Dataset Information


Investigating the Perceptions of Primary Care Dietitians on the Potential for Information Technology in the Workplace: Qualitative Study.

ABSTRACT: BACKGROUND:Chronic diseases are the leading cause of morbidity and mortality worldwide. The primary health care setting is an effective avenue for the management and prevention of chronic diseases. Dietitians working in this setting assist with the management of modifiable risk factors of chronic diseases. However, health care professionals report challenges in providing care in this setting because of time and financial constraints. Information technology offers the potential to improve health care quality, safety, efficiency, and cost-efficiency, but there exists limited understanding of dietitians' application of technology in this setting. OBJECTIVE:The objective of this study was to explore the perceptions of primary care dietitians about using information technology in their workplace. METHODS:We recruited 20 Australian primary care dietitians using purposive and snowball sampling for semistructured telephonic interviews. Interview questions aimed to gain an understanding of dietitians' perceptions about sharing patient outcomes through a national database and the benefits, disadvantages, feasibility, and barriers of using information technology. Interviews were audiorecorded, transcribed verbatim, and thematically analyzed for emerging themes and subthemes. Finally, the technologies used by participants were collated by name and researched for their key attributes. RESULTS:The following 4 distinct themes emerged from the data: information technology improving the efficiency of practice tasks, experiencing barriers to using information technology in practice, information technology enhancing outcomes through education and monitoring, and information technology for sharing information with others. Participants identified several advantages and disadvantages of using technology and expressed willingness to share patient outcomes using a Web-based database. CONCLUSIONS:This study suggests that information technology is perceived to have benefits to dietitians and patients in primary health care. However, to achieve the optimal benefit, support is required to overcome barriers to integrate information technology into practice better. Further development of patient management systems and standardized Web-based data collection systems are needed to support better usage by dietitians.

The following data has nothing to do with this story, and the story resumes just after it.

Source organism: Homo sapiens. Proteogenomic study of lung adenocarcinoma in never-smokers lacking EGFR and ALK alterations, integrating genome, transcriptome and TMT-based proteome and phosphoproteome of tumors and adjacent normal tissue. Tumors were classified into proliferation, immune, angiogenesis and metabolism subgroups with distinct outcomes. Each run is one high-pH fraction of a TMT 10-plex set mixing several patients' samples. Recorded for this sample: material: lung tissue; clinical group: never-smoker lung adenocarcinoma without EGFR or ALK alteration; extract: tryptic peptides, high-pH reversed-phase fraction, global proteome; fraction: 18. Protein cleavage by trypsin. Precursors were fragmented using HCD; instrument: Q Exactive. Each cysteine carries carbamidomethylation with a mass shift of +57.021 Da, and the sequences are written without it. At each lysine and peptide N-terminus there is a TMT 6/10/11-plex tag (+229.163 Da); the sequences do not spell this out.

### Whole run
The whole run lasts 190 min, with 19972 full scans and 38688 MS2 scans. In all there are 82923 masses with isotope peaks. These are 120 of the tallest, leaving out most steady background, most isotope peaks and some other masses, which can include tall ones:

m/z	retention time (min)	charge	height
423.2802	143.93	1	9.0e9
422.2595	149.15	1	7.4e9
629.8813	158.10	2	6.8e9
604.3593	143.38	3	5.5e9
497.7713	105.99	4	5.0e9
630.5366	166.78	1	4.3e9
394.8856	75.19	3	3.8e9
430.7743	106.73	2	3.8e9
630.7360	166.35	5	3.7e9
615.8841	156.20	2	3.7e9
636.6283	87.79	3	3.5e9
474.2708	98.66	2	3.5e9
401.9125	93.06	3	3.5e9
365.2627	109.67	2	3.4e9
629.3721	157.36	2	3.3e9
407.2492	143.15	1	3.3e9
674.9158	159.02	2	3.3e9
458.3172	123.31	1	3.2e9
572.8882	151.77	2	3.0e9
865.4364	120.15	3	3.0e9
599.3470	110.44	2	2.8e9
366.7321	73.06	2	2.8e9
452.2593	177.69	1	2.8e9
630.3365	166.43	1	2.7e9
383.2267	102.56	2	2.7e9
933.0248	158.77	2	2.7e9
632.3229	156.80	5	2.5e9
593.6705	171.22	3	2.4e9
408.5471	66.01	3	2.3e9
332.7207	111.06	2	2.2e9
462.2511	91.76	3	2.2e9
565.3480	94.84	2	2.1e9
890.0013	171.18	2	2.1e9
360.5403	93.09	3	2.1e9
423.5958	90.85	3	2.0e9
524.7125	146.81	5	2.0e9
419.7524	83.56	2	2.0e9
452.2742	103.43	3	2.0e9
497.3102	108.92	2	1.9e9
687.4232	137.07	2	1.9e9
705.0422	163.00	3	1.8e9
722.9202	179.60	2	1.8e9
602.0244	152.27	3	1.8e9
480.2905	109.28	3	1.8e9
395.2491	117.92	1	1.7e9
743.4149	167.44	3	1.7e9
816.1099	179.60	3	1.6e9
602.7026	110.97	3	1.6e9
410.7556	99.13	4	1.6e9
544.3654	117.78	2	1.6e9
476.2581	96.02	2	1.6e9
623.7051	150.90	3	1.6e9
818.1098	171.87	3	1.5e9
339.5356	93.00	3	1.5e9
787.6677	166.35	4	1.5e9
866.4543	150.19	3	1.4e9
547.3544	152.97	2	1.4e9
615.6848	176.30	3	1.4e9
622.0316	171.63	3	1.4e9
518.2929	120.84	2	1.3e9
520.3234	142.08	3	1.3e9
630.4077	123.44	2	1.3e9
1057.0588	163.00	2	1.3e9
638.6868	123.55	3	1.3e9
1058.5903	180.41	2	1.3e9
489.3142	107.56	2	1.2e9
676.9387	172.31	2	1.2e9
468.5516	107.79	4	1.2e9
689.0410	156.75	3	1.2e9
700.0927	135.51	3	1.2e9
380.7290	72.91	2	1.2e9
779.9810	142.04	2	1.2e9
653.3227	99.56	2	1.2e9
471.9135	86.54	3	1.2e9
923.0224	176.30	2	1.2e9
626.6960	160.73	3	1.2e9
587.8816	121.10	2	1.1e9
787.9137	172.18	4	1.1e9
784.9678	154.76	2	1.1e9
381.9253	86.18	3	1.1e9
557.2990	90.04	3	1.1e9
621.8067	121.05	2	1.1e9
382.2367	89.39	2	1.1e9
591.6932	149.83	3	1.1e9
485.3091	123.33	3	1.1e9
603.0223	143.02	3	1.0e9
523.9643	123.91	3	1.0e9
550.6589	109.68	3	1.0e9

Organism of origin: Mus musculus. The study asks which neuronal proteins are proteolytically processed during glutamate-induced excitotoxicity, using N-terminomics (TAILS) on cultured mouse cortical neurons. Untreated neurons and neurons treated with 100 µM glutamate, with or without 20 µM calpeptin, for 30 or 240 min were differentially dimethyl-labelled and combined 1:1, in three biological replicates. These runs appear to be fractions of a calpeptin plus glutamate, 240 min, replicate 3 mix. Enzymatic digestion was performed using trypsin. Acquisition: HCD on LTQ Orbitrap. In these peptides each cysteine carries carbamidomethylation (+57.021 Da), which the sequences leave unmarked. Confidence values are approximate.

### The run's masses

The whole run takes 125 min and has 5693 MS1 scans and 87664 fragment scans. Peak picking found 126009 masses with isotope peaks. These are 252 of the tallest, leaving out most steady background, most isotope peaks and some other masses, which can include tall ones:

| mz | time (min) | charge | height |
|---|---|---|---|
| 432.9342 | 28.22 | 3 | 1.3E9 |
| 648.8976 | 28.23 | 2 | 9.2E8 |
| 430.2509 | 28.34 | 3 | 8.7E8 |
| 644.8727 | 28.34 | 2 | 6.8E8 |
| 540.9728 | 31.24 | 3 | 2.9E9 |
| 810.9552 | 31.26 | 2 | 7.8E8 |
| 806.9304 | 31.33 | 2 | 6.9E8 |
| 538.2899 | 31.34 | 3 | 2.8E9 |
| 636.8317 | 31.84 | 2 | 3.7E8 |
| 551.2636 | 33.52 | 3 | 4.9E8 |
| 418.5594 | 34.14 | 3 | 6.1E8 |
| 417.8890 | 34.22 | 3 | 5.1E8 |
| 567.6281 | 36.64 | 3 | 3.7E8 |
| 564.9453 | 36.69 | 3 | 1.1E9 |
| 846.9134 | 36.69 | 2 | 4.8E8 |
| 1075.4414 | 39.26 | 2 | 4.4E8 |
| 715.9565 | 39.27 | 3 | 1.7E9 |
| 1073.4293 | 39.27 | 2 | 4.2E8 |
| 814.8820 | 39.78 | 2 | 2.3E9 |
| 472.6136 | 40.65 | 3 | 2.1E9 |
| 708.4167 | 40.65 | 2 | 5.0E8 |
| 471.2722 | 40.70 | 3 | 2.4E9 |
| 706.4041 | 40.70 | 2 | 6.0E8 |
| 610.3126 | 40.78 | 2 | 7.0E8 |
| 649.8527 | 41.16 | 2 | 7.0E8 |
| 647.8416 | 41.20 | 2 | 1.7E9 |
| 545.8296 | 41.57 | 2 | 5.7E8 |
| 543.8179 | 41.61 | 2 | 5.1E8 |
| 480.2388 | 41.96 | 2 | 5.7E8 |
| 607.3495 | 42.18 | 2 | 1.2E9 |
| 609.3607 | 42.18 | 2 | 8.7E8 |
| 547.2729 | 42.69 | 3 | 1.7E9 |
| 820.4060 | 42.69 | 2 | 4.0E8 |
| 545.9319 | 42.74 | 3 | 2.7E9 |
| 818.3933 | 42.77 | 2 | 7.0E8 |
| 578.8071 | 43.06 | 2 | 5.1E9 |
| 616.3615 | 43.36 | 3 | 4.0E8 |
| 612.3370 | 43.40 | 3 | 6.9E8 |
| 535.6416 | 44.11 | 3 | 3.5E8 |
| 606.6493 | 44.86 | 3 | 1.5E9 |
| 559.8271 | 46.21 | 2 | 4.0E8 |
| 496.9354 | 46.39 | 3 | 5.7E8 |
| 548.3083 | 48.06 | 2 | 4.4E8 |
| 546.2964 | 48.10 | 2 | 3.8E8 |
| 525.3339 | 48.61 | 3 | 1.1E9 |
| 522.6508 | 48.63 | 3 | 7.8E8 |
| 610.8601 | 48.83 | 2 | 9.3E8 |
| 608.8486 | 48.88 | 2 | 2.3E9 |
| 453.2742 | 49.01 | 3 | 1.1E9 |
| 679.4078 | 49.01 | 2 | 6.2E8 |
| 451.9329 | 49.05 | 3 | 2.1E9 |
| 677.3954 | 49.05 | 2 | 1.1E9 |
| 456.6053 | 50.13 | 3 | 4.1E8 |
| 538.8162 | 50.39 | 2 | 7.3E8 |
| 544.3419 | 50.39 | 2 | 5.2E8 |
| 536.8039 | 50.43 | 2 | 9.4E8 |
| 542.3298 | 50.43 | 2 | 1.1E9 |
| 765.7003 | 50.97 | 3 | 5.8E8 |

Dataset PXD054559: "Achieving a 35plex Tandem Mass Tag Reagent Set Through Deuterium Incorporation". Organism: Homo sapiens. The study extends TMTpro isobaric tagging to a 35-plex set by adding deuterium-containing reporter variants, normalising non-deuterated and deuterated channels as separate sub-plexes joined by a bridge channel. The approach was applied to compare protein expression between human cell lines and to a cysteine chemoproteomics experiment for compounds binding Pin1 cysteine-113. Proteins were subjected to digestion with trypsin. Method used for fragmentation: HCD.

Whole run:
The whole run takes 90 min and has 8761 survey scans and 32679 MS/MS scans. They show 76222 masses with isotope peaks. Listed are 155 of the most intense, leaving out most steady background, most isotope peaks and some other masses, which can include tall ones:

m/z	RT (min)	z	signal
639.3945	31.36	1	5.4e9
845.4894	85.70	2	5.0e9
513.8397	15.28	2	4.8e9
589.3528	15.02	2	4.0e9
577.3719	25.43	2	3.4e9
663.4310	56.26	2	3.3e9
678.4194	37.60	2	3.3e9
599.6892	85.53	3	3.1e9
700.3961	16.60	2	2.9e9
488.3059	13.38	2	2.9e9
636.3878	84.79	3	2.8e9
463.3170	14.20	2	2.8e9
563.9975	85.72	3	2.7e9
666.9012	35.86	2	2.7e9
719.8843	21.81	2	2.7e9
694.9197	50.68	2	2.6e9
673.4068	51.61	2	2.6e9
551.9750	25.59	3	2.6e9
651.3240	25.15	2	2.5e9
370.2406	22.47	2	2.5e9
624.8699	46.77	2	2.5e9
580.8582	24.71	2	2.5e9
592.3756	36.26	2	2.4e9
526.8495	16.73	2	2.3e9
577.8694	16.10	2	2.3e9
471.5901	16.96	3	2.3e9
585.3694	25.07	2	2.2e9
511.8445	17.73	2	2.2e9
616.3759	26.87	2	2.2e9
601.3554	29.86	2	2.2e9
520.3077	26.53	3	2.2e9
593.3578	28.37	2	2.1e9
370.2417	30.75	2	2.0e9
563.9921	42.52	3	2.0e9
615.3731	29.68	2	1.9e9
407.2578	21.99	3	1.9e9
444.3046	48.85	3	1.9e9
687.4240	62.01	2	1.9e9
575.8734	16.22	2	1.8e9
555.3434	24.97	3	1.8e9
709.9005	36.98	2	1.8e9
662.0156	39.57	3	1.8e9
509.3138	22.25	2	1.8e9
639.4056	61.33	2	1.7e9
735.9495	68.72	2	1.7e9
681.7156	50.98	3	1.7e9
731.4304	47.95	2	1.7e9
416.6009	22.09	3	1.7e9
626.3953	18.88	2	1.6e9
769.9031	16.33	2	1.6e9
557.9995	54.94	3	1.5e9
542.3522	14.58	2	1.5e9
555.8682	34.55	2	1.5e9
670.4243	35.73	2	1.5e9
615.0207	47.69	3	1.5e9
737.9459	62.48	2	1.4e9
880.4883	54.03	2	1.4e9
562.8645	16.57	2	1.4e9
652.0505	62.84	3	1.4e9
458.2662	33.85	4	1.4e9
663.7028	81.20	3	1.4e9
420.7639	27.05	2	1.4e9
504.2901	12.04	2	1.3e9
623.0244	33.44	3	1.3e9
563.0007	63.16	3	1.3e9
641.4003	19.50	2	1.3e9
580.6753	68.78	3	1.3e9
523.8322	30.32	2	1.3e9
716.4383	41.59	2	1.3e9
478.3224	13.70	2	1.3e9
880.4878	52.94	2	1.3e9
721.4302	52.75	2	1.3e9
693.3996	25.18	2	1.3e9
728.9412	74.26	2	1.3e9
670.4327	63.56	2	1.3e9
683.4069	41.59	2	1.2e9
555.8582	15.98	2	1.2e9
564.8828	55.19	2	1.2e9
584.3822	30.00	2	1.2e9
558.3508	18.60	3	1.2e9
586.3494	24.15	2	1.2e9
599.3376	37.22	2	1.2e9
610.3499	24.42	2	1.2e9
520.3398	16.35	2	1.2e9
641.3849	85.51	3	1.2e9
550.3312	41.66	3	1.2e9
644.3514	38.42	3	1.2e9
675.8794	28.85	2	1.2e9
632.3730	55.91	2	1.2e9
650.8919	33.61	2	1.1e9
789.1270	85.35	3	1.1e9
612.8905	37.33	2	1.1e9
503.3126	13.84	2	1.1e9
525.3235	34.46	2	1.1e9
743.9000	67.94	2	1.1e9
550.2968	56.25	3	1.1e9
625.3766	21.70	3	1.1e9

PROVIDER: S-EPMC6231874 | BioStudies | 2018-01-01

REPOSITORIES: biostudies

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